As for the work visa, the law provides that it is given to a foreigner for a period of 3 months with the possibility of its subsequent extension by the local subdivision of the Ministry of Internal Affairs at the place of registration of the foreign citizen by way of issuance of a multiple entry visa for the period of contract of employment (whether a labor law or civil law one), but not longer than 1 year for each subsequent visa. Extensions are granted by the territorial office of the Federal Migration Service. In order to obtain a visa one must receive in advance an invitation to enter Russia, which, depending on the purpose of the visit, can be issued by various State bodies. For instance, the Federal Migration Service and its local subdivisions issue invitations to enter the Russian Federation upon the application of Russian citizens and interested legal entities, as well as foreigners having a residence permit.
A business visa may be issued to a special category of workers – highly qualified foreign specialists – and only for the purpose of negotiations on further work for up to 30 days upon written request of the employer (paragraph 29.1 of Government Decree dated 09.06.2003 N 335). In the event of a successful negotiation, a work visa can be issued, which is required to work on the territory of Russia for the duration of the labor contract, but no more than three years, with the possibility of extension for a period not exceeding three years.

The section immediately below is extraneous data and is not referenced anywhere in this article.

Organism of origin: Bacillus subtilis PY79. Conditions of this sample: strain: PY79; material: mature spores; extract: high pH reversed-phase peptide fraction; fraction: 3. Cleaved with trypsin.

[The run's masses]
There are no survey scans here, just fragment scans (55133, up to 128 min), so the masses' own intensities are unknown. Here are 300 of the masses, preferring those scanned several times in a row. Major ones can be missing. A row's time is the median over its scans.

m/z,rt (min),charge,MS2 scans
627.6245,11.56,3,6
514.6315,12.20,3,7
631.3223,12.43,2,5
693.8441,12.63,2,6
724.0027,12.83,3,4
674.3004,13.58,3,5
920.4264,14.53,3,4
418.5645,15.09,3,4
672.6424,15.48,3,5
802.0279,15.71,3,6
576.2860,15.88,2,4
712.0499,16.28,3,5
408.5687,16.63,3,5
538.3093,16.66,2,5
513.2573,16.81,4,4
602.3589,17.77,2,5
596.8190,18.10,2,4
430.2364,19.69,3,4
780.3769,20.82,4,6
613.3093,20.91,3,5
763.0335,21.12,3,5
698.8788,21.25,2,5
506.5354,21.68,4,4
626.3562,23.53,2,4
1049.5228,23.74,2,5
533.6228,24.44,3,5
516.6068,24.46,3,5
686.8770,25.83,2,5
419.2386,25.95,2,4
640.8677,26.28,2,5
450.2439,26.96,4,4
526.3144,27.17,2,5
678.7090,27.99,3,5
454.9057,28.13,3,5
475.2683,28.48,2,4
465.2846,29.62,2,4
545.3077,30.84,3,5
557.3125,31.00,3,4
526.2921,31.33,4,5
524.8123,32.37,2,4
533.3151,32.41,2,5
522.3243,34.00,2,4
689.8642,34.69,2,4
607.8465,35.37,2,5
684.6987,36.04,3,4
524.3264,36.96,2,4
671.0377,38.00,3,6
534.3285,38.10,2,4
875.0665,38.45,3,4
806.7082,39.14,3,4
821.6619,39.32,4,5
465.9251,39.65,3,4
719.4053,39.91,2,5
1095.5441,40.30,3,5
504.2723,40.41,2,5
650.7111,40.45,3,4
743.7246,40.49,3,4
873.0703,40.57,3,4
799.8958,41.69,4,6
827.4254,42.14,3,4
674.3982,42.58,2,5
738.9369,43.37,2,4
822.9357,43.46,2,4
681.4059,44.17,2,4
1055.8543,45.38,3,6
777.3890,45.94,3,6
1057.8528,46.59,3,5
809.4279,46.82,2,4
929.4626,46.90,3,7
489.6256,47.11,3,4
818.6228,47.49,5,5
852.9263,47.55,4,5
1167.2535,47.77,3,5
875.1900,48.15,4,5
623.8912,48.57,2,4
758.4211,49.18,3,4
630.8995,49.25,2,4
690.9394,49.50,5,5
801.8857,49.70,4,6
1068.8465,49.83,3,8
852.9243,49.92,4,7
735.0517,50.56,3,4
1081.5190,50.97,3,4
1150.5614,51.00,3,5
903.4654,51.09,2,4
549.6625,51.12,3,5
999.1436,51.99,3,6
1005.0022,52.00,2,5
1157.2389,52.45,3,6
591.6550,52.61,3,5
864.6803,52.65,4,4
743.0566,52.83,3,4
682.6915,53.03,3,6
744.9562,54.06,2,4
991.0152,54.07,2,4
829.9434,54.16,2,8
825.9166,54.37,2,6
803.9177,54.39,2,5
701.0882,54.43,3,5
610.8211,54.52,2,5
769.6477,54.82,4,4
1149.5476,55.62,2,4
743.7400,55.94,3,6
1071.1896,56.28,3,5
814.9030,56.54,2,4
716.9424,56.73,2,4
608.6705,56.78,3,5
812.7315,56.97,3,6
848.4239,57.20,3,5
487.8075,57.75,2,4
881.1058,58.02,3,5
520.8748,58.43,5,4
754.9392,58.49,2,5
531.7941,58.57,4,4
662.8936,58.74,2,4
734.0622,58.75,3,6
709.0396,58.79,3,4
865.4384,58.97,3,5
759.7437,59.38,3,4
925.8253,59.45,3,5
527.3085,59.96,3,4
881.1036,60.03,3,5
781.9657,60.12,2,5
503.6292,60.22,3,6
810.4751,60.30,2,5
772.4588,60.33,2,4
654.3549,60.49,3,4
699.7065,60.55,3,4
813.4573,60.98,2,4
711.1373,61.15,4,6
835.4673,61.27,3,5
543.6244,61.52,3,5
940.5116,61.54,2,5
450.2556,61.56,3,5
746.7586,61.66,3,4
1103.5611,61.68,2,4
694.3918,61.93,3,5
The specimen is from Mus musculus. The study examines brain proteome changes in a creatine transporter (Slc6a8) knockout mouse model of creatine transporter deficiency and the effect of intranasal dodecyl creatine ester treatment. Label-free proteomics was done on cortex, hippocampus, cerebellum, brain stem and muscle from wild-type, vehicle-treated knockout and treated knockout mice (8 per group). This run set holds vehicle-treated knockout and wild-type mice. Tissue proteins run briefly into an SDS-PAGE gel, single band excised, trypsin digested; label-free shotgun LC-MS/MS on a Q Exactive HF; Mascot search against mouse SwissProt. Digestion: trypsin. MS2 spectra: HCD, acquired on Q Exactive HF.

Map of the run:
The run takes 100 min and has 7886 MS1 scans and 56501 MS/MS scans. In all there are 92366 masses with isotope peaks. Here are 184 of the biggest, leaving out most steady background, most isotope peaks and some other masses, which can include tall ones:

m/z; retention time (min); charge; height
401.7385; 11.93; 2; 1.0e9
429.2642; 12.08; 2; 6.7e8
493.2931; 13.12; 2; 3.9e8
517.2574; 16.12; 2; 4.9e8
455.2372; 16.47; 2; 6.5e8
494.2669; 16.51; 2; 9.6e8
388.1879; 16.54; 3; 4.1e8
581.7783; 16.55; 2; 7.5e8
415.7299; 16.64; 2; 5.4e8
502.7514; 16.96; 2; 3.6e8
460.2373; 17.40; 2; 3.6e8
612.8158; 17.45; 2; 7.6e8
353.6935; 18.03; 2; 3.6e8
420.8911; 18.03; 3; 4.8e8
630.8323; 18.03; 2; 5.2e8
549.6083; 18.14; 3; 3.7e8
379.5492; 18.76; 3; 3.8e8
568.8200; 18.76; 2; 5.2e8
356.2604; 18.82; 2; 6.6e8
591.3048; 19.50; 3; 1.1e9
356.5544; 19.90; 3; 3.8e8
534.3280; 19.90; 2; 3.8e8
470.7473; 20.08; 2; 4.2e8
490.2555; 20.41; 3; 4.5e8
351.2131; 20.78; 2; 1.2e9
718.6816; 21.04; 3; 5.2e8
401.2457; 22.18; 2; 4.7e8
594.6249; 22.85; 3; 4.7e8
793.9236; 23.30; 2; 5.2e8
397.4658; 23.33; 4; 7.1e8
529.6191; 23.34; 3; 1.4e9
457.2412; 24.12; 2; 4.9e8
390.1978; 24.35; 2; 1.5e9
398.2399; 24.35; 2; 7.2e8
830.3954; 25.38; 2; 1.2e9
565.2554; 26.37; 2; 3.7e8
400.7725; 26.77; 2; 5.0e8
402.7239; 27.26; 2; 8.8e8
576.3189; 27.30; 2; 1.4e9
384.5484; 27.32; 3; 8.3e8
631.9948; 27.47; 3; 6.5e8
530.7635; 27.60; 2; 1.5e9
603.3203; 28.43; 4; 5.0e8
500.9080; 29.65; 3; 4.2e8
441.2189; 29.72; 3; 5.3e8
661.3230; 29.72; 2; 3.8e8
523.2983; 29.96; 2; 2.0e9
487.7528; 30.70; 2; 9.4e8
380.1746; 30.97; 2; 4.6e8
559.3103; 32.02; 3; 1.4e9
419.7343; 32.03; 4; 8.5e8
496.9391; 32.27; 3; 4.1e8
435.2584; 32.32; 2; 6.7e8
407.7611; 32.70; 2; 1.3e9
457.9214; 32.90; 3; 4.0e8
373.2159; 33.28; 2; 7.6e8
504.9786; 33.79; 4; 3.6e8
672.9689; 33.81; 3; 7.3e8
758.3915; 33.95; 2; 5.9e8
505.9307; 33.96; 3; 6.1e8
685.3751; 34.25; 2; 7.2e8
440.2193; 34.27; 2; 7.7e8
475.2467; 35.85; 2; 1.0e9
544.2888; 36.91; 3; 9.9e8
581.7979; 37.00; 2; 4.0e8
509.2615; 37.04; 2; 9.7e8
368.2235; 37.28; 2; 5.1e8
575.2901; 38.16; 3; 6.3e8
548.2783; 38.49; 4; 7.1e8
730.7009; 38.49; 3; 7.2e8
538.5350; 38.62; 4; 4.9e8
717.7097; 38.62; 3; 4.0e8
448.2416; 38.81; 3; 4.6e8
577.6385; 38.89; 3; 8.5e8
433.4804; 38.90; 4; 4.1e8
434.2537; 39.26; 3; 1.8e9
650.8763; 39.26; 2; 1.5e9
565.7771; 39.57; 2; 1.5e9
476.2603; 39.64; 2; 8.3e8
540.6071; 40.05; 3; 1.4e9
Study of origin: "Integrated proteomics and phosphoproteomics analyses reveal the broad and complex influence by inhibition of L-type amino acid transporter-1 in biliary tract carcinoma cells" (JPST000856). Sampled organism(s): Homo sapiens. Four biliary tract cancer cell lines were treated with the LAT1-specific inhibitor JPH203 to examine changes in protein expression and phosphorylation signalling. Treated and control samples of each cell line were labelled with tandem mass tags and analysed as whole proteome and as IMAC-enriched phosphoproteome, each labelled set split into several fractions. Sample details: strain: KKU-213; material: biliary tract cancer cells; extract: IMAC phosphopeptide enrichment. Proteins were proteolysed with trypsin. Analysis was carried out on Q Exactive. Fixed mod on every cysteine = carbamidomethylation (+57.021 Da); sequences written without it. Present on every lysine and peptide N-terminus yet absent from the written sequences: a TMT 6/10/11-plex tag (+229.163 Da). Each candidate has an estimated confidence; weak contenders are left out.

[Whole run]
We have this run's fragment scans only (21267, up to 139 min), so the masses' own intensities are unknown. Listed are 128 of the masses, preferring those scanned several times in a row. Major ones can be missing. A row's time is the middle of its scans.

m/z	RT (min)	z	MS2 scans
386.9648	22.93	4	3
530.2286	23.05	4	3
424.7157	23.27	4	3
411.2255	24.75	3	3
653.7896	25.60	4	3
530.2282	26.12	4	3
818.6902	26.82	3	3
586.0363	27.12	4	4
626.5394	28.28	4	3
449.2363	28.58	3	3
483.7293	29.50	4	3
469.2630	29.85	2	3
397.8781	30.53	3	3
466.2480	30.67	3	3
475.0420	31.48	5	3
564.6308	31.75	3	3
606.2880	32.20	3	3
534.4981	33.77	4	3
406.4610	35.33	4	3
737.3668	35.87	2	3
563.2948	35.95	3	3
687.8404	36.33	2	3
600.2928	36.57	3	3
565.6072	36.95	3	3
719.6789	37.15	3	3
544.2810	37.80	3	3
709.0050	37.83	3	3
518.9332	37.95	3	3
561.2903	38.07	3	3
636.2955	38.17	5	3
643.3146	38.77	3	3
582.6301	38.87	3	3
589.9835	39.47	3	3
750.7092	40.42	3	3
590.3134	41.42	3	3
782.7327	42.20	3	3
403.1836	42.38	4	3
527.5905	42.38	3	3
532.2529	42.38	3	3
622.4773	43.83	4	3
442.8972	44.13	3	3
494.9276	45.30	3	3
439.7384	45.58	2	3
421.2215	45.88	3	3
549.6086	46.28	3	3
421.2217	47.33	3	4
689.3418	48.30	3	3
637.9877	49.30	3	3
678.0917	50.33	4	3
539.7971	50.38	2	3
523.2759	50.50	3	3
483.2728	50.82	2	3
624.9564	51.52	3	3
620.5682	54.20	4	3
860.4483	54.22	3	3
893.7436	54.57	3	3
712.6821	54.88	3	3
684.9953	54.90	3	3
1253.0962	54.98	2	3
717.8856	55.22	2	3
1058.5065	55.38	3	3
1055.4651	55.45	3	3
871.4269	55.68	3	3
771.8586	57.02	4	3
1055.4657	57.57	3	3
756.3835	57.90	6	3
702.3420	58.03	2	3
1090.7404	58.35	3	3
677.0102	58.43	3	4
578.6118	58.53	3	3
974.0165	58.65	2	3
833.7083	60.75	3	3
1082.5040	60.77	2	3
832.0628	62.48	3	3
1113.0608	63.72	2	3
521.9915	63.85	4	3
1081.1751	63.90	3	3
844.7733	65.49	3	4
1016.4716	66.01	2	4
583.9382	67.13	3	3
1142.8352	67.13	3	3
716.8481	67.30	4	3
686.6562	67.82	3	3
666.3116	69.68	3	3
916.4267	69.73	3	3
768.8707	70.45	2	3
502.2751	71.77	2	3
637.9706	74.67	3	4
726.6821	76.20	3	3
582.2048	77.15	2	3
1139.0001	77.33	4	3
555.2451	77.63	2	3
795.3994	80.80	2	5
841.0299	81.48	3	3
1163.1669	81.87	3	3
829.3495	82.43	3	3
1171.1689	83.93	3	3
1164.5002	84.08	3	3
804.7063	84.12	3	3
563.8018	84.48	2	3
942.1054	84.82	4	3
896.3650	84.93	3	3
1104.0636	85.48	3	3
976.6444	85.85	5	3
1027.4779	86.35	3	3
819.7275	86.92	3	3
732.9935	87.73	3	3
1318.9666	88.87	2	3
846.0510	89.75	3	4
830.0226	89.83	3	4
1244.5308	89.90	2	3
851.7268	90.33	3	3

Nationals of some states may enter Russia without a visa (Azerbaijan, Armenia, Belarus, Kazakhstan, Kirghizia, Cuba (up to 30 days), Uzbekistan and Ukraine). Below we shall call them “non-visa” foreigners. However, such foreigners are obliged to obtain a migration card (on the migration rules, see below). The procedure and timing for migration registration of foreign citizens in Russia are defined by the Federal Law “On Migration Registration of Foreign Citizens and Stateless Persons in the Russian Federation”.
The law on the legal status of foreign citizens makes provisions for three statuses of foreigners legally residing in Russia:
1) Temporary stay;
2) Temporary residence;
3) Permanent residence.
These statuses confer unequal rights on their holders. In particular, the periods of a foreigner’s living in the country may vary depending on his status.
As a general rule, the period of temporary stay of foreign citizens is determined by the validity period of their visa.
The period of temporary stay in Russia of foreigners who do not need a visa cannot exceed 90 days (for some categories the Government may establish different terms).
If such a citizen has entered into a Labor Contract under which he must work in Russia, his period of stay shall be extended up to the term of such a contract, but not longer than one year from the entry of the foreign citizen into Russia. The right of “non-visa” foreigners to temporary stay is confirmed by their migration card.
The period of temporary stay in Russia for foreigners who do not need a visa, being highly qualified specialists, and the period of temporary stay in the Russian Federation for members of their family, is determined by the period of validity of the work permit.